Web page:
I had to hit the ground running upon my return home from travels abroad. Ene and I were scheduled to deliver the furnishings I made for the new Edible Schoolyard Dining Commons, and I had just one week to pull everything out of storage and prepare for final assembly and installation.
The building’s completion had been delayed by about two years and the furniture had gained character as it patiently sat in stacks in the dry corners of our barn. I realized I don’t really ‘see’ the furniture as I am making it; I am too absorbed in the structural program, of which the ‘look’ is a function. So I was delighted to have had the time pass and to finally get to see it again for the first time and set it all in motion towards finally being used.
I’ll be unpacking the backstory of this furniture project in detail in a publication I’m developing, but will briefly outline the arc of the project here in order to ease its integration into daily use. Being such a high profile and unprecedented endeavor, part of my job as maker and designer is to parse the public perception of this furniture from my underlying motivation and intentions for bringing it into being.
The common public perception is that filling a dining hall at a public middle school with beautiful, handmade furniture is both a foolhardy waste of effort and a misplaced act of elitist gravitas.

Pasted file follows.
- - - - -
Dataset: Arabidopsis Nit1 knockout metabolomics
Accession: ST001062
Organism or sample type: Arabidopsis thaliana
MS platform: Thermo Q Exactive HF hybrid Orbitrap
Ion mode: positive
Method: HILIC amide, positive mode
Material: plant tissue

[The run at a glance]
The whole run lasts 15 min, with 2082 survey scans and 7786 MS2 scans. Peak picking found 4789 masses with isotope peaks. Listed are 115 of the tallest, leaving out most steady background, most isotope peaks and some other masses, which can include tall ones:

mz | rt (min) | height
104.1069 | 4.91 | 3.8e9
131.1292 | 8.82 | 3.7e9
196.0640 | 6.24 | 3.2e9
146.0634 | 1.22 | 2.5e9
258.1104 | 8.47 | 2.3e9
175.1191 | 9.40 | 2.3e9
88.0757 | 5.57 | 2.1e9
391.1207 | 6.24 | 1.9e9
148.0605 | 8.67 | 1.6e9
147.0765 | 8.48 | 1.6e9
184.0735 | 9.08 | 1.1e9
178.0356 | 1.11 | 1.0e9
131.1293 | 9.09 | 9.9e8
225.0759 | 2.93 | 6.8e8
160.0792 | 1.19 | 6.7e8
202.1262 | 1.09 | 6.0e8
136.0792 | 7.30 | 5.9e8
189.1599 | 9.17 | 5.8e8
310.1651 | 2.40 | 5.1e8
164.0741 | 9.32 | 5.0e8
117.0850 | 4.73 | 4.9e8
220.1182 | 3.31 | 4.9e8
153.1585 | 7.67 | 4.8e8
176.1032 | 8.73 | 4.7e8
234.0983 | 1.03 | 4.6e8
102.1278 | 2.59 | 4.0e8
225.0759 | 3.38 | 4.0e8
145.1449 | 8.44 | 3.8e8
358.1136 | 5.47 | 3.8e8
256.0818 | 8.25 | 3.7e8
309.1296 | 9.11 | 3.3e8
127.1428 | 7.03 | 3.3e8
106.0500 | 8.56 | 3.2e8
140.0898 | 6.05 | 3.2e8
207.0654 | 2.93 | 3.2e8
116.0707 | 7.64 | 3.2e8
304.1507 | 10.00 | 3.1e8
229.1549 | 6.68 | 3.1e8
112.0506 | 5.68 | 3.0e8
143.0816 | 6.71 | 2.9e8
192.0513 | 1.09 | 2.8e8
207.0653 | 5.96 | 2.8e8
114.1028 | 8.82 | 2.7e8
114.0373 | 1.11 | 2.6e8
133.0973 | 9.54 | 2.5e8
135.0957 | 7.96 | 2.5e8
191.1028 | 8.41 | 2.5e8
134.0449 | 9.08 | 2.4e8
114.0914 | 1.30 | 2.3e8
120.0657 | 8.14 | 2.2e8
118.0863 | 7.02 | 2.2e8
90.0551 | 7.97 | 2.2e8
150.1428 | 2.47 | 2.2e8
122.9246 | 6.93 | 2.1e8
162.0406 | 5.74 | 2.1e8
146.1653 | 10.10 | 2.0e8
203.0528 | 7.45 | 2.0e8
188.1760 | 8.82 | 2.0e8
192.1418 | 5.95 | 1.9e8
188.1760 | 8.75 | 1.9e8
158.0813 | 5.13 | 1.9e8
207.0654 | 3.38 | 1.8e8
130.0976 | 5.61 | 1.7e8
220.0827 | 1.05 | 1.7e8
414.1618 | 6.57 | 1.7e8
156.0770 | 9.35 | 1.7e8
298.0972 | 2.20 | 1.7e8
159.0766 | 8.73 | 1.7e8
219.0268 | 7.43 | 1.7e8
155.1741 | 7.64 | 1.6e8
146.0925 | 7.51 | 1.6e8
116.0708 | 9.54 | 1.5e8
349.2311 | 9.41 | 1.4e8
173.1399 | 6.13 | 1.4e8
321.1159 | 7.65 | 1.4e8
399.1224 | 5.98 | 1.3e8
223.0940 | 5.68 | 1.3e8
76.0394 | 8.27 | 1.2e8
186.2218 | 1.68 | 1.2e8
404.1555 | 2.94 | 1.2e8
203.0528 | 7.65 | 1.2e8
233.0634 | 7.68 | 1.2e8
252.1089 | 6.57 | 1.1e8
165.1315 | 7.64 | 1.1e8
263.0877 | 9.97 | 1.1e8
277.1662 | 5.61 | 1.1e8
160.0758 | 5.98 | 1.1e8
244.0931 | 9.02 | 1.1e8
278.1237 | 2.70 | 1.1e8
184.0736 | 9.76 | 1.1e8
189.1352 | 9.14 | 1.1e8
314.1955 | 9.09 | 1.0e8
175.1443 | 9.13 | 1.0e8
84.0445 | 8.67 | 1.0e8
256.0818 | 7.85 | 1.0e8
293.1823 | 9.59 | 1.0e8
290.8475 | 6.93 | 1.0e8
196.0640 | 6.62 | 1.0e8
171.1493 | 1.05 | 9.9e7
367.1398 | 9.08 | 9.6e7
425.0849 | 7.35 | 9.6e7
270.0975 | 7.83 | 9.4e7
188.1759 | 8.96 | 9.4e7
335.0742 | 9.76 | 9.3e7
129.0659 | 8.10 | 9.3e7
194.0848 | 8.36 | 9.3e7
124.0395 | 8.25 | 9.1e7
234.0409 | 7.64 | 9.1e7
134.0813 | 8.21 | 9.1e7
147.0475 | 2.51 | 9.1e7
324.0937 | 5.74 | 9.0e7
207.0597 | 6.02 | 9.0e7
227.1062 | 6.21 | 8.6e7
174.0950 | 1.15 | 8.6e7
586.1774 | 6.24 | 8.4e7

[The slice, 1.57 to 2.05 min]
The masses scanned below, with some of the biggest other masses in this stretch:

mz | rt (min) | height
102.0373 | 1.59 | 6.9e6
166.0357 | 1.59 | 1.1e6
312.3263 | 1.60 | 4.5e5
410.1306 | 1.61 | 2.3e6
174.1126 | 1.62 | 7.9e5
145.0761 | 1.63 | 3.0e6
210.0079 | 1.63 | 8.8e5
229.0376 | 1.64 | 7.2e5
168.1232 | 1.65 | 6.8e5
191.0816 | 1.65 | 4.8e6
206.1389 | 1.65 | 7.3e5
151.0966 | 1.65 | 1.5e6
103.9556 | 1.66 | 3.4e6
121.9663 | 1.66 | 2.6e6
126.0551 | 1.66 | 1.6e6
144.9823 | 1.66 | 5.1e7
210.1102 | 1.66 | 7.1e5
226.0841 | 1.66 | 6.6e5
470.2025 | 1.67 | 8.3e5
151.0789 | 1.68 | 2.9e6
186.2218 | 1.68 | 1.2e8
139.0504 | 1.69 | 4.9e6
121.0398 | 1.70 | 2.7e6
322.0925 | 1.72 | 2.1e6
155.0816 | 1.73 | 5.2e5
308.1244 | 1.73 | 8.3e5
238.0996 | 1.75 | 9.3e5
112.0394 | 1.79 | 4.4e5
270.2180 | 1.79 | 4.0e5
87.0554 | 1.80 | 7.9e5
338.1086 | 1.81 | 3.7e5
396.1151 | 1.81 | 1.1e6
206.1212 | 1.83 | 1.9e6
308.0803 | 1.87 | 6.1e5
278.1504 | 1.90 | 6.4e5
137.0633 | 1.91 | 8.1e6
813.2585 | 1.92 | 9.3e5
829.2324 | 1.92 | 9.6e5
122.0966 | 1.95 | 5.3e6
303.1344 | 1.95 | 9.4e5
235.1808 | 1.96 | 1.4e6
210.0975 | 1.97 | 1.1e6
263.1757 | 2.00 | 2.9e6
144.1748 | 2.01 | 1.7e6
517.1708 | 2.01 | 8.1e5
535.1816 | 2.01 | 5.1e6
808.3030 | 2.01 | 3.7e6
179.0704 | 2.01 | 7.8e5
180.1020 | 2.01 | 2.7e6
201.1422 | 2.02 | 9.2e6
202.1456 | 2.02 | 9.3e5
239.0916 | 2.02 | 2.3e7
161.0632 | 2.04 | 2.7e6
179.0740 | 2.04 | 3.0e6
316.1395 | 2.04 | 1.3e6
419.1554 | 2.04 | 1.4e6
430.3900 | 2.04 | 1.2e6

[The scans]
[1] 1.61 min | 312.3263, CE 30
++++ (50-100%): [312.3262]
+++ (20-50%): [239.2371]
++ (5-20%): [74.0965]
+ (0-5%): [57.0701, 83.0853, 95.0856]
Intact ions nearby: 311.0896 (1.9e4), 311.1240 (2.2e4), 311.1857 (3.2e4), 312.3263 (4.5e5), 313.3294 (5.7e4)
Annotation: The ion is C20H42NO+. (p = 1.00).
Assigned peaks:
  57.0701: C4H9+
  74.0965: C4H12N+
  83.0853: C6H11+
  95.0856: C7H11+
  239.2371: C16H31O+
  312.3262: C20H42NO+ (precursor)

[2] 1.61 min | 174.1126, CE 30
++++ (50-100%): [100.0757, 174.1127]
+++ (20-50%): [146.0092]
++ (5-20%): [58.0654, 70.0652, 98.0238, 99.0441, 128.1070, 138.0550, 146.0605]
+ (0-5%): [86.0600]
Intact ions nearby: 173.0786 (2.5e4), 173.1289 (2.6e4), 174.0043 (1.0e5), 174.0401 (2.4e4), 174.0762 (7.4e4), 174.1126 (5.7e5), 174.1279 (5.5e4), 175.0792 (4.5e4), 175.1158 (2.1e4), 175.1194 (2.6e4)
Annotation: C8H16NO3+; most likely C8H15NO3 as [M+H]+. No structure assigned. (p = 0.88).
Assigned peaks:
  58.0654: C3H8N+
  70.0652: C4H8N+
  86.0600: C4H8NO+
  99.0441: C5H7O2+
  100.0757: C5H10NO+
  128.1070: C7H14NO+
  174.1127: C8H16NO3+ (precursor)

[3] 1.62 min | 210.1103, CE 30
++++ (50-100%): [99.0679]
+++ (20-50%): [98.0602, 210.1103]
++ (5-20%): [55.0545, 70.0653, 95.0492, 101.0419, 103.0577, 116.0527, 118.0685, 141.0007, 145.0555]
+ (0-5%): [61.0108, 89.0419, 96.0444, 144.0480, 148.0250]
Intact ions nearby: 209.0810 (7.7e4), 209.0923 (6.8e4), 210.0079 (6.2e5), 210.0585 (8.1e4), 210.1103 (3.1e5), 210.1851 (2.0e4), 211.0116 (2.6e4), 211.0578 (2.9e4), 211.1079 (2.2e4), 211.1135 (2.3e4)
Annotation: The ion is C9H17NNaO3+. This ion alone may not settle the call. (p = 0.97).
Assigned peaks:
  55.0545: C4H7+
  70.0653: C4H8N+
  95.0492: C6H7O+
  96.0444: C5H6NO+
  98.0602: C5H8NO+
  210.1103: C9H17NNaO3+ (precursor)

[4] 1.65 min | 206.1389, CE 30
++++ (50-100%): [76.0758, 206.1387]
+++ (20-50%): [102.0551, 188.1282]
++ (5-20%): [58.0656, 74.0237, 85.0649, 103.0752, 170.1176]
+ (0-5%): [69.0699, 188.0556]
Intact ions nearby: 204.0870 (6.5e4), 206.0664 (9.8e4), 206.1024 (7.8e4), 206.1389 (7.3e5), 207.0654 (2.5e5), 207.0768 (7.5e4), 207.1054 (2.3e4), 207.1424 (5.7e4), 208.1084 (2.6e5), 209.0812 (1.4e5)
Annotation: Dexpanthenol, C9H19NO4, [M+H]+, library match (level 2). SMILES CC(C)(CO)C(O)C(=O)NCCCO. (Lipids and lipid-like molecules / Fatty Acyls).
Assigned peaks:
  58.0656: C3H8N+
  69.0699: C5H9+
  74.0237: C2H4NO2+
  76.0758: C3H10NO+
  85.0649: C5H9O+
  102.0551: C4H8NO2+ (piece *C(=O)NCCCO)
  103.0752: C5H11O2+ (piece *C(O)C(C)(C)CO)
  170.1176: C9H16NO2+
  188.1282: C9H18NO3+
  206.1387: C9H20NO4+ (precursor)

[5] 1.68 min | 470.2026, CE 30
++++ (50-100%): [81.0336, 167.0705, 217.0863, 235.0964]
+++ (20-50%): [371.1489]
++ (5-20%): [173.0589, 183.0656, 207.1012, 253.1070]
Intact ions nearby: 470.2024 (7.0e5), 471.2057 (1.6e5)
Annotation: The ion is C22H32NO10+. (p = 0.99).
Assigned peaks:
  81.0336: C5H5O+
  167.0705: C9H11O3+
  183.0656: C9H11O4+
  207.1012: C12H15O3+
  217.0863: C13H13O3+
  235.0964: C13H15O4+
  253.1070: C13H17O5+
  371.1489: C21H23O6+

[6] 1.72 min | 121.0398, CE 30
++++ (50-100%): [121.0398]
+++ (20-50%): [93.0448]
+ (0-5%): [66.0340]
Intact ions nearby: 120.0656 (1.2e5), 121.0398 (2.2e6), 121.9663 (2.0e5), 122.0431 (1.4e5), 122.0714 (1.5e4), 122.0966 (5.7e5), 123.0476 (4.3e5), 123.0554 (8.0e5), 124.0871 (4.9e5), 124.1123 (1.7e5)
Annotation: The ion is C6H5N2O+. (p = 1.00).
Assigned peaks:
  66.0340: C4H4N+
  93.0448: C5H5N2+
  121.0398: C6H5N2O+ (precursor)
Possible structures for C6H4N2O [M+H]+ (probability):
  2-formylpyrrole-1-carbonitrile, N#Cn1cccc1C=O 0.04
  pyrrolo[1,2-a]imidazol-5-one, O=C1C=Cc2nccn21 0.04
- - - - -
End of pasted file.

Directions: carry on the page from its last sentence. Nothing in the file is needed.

My counter argument is two-fold. First, what better place to exhibit beauty and radical generosity than where our kids daily interact in public, especially over a meal featuring food they had a hand in growing? My experience shows me that when treated with grace and respect, kids most often act in kind. To this end, the furniture is a challenge to establish a replicable standard of comportment at the scale of everyday interaction; manners can be embodied in things.
Secondly, that the presence of handmade things in public places is considered elitist is simply an indication of craft being out of sync with consumer culture. The design program for the furniture flows from a paradigm of poverty, of making the most with the least, a tenet with parallels in Slow Food.
All of the wood for the furniture comes from native trees within a 100 mile radius, cut and air-dried by my friend Evan Shively in Marshal, California. Evan culled all of the wood from short logs salvaged from a destiny as firewood, which gave me a good price as well as strict design parameters. For example, the table tops have extra wide ‘breadboard’ ends to add adequate length to the relatively short slabs cut from logs with no great commercial potential otherwise.
Beginning in late 2004, I made 32 tables of black walnut, bay laurel, monterey cypress, eucalyptus, madrone and elm; 140 stacking stools and 80 benches of bay laurel. The furniture will help model a statewide school lunch initiative, hosting 1000 meals a day at Martin Luther King, Jr. Middle School in Berkeley, California.